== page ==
From ANIMAL PEOPLE, October 2005:
BUCHAREST, ISTANBUL– Fears that the H5N1 avian flu virus
had spread to Romania “may be wrong,” the London Daily Mail reported
on October 10.
A suspected outbreak in Turkey was likewise unconfirmed.
Amid rising public panic, the veterinary authorities of both
Turkey and Romania nonetheless ordered the immediate slaughter of
tens of thousands of domestic fowl to keep the presumed outbreak from
“In western Turkey, military police set up roadblocks at the
entrance to a village near Balikesir,” reported C. Onur Ant of
Associated Press. “A two-mile radius was quarantined as
veterinarians and other officials began destroying poultry at two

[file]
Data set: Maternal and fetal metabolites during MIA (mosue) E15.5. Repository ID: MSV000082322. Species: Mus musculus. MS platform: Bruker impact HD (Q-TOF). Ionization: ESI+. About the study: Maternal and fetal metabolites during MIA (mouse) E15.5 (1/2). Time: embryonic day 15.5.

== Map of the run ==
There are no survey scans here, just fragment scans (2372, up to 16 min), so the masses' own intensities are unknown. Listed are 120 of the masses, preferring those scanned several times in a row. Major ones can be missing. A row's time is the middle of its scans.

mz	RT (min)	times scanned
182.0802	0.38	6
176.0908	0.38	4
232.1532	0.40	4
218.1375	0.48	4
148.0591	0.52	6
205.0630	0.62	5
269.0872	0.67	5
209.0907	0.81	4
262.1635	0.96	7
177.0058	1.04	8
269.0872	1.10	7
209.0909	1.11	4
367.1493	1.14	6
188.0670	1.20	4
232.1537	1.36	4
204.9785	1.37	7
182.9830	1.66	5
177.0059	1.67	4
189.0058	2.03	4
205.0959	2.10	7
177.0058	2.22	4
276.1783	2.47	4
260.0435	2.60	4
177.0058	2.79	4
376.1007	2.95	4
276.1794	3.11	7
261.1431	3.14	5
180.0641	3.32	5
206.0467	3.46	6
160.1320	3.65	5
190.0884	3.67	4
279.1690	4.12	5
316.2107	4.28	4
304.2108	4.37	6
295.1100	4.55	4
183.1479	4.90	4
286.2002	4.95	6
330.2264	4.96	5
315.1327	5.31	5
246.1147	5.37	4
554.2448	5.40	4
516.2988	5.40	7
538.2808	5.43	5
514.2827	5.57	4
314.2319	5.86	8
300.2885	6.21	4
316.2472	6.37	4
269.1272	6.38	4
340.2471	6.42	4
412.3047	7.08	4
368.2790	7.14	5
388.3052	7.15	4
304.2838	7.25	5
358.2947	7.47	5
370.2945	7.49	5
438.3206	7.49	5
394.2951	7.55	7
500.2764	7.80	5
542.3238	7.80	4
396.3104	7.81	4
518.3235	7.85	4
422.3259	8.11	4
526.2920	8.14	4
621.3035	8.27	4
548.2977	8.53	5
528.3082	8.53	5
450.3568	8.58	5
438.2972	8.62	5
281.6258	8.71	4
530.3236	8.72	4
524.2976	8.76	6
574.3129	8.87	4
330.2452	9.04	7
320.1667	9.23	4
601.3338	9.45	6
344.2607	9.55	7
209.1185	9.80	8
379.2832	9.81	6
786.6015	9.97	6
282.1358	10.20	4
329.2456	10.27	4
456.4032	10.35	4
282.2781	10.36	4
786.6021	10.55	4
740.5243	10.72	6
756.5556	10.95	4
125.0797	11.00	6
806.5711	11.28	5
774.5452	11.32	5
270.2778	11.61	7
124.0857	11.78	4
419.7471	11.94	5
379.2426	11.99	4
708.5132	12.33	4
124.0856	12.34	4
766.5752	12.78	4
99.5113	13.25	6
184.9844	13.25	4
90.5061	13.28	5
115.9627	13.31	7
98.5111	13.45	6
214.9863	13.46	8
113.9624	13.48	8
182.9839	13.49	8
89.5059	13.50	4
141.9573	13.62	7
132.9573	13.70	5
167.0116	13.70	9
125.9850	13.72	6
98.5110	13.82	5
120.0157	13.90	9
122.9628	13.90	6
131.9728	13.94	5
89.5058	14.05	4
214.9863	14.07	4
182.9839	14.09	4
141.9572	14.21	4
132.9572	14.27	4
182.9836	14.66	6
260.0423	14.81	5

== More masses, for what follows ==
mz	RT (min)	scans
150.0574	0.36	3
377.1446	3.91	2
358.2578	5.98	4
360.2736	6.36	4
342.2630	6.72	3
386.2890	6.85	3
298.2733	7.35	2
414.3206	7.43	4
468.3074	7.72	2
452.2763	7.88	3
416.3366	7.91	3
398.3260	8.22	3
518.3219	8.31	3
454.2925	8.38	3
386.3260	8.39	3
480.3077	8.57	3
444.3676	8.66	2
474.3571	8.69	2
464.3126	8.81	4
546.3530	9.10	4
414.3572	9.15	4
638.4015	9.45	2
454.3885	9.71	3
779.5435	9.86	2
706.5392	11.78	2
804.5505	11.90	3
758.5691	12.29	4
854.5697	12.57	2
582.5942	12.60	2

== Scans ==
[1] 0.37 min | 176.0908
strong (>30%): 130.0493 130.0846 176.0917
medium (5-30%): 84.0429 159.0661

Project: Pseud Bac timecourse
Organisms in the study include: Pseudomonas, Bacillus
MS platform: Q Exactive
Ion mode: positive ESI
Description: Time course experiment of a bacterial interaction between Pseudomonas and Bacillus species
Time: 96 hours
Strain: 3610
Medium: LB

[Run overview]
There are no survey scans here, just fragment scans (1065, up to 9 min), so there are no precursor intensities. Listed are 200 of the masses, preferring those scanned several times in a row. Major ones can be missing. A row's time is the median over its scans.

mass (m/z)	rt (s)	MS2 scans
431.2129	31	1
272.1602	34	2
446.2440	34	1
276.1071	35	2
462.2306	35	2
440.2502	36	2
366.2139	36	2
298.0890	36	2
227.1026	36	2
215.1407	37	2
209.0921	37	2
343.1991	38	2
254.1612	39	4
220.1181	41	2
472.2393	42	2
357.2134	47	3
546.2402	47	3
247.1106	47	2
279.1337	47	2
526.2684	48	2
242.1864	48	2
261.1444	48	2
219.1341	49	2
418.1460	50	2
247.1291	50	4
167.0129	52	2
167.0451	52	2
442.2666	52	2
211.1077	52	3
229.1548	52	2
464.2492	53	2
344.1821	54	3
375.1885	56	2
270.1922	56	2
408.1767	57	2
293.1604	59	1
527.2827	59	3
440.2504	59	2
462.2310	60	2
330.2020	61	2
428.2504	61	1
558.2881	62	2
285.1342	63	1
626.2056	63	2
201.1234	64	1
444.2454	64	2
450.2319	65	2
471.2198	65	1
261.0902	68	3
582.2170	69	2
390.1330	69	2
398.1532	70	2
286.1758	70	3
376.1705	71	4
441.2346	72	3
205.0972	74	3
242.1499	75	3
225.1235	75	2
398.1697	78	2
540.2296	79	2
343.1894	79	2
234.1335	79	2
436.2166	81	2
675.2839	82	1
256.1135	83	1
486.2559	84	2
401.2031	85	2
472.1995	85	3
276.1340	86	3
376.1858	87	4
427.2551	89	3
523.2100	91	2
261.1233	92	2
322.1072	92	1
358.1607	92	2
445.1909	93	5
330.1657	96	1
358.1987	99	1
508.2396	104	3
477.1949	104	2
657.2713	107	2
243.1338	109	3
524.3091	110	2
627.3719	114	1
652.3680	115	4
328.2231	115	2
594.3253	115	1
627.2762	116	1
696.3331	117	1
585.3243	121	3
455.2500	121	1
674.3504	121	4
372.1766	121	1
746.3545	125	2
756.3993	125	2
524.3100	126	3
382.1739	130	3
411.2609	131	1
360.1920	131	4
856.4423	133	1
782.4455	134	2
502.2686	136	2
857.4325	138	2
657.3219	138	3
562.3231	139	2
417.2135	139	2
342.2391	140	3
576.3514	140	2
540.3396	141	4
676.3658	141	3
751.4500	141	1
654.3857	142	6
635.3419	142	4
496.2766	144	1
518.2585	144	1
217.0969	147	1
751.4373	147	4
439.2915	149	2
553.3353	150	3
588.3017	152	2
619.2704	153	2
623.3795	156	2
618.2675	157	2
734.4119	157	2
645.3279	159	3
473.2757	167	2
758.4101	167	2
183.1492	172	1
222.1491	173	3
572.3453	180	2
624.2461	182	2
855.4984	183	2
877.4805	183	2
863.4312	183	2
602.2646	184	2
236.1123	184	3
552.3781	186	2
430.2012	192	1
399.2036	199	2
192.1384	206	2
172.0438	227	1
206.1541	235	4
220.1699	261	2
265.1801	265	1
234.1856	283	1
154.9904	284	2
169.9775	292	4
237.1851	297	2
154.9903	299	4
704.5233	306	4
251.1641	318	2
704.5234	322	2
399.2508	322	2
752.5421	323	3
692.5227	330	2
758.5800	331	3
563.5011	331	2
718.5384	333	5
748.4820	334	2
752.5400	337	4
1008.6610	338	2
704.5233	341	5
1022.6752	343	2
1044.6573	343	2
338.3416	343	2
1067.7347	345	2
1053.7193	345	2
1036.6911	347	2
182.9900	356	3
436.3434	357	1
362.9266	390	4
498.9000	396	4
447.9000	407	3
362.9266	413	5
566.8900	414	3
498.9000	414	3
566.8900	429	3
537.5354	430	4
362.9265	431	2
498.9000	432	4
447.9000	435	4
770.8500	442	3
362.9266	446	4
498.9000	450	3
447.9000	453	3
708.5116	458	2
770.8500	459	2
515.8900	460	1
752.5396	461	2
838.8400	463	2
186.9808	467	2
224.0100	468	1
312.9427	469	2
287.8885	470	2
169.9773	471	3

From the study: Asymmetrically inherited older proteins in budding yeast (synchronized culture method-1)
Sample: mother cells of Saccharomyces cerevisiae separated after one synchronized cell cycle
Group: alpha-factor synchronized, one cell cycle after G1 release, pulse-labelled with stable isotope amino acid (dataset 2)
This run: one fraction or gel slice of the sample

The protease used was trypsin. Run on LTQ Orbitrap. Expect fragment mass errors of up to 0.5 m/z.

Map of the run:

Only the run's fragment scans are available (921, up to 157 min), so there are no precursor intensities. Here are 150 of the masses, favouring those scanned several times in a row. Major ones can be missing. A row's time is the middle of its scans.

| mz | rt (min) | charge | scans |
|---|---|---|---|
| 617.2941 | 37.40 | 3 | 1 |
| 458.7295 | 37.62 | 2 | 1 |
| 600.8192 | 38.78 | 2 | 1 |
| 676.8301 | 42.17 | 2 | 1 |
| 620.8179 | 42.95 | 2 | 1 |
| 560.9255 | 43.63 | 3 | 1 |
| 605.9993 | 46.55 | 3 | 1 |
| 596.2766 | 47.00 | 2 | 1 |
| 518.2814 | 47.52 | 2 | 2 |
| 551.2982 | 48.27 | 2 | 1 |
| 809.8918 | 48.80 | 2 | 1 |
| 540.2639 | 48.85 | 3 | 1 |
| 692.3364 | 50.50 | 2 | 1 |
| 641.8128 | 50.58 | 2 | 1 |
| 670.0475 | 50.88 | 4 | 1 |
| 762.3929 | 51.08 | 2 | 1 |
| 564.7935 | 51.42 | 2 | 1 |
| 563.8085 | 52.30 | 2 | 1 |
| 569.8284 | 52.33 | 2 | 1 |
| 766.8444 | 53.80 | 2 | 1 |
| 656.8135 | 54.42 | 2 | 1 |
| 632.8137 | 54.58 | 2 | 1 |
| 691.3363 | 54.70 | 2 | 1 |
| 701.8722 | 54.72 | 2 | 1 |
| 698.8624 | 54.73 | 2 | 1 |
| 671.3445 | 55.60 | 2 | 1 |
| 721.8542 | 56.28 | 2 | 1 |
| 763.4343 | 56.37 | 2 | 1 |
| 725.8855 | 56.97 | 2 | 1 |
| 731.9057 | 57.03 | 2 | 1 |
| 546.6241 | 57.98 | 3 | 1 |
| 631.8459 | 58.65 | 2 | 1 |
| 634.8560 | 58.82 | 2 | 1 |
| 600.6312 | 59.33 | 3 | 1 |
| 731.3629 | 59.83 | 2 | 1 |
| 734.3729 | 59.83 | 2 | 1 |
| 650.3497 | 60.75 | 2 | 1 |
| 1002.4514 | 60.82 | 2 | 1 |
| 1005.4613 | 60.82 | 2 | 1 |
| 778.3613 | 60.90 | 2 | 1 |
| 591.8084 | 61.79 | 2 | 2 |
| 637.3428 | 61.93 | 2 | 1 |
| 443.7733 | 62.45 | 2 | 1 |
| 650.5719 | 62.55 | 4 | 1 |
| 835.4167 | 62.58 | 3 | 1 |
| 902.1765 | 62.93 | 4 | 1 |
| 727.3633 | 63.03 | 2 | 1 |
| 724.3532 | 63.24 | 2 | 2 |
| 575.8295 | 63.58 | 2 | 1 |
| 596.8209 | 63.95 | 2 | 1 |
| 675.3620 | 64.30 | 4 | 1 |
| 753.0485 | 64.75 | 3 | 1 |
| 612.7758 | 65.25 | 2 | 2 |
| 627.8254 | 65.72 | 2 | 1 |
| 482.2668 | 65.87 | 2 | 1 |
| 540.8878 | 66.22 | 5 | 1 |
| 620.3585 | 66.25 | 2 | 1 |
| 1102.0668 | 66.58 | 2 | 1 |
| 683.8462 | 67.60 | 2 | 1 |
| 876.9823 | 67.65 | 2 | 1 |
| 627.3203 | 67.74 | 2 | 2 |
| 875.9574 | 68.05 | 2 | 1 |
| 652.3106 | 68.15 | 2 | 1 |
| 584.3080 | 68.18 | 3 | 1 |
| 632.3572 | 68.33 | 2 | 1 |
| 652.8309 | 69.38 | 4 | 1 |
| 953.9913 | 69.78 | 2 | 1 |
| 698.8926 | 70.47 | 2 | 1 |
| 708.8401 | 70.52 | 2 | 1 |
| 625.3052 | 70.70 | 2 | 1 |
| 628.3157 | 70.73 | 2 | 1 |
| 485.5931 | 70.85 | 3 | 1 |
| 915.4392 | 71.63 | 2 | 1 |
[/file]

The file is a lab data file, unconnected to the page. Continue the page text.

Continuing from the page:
turkey farms. Other fowl–including pigeons–and stray dogs in the
village would also be killed as a precaution, said Nihat Pakdil,
undersecretary of Turkey’s Agriculture Ministry.”
Pakdil did not explain why dogs would be targeted, since
there is no record of dogs ever contracting or carrying H5N1, but a
new national humane law making neuter/return rather than killing dogs
the official prescribed method of animal control has been widely
defied on the pretext of disease control. The most recent of many
dog massacres reported since the new law took effect in mid-2005 was
discovered in Aliaga, Izmir, on October 6, where 24 dead dogs were
found in a wooded public park.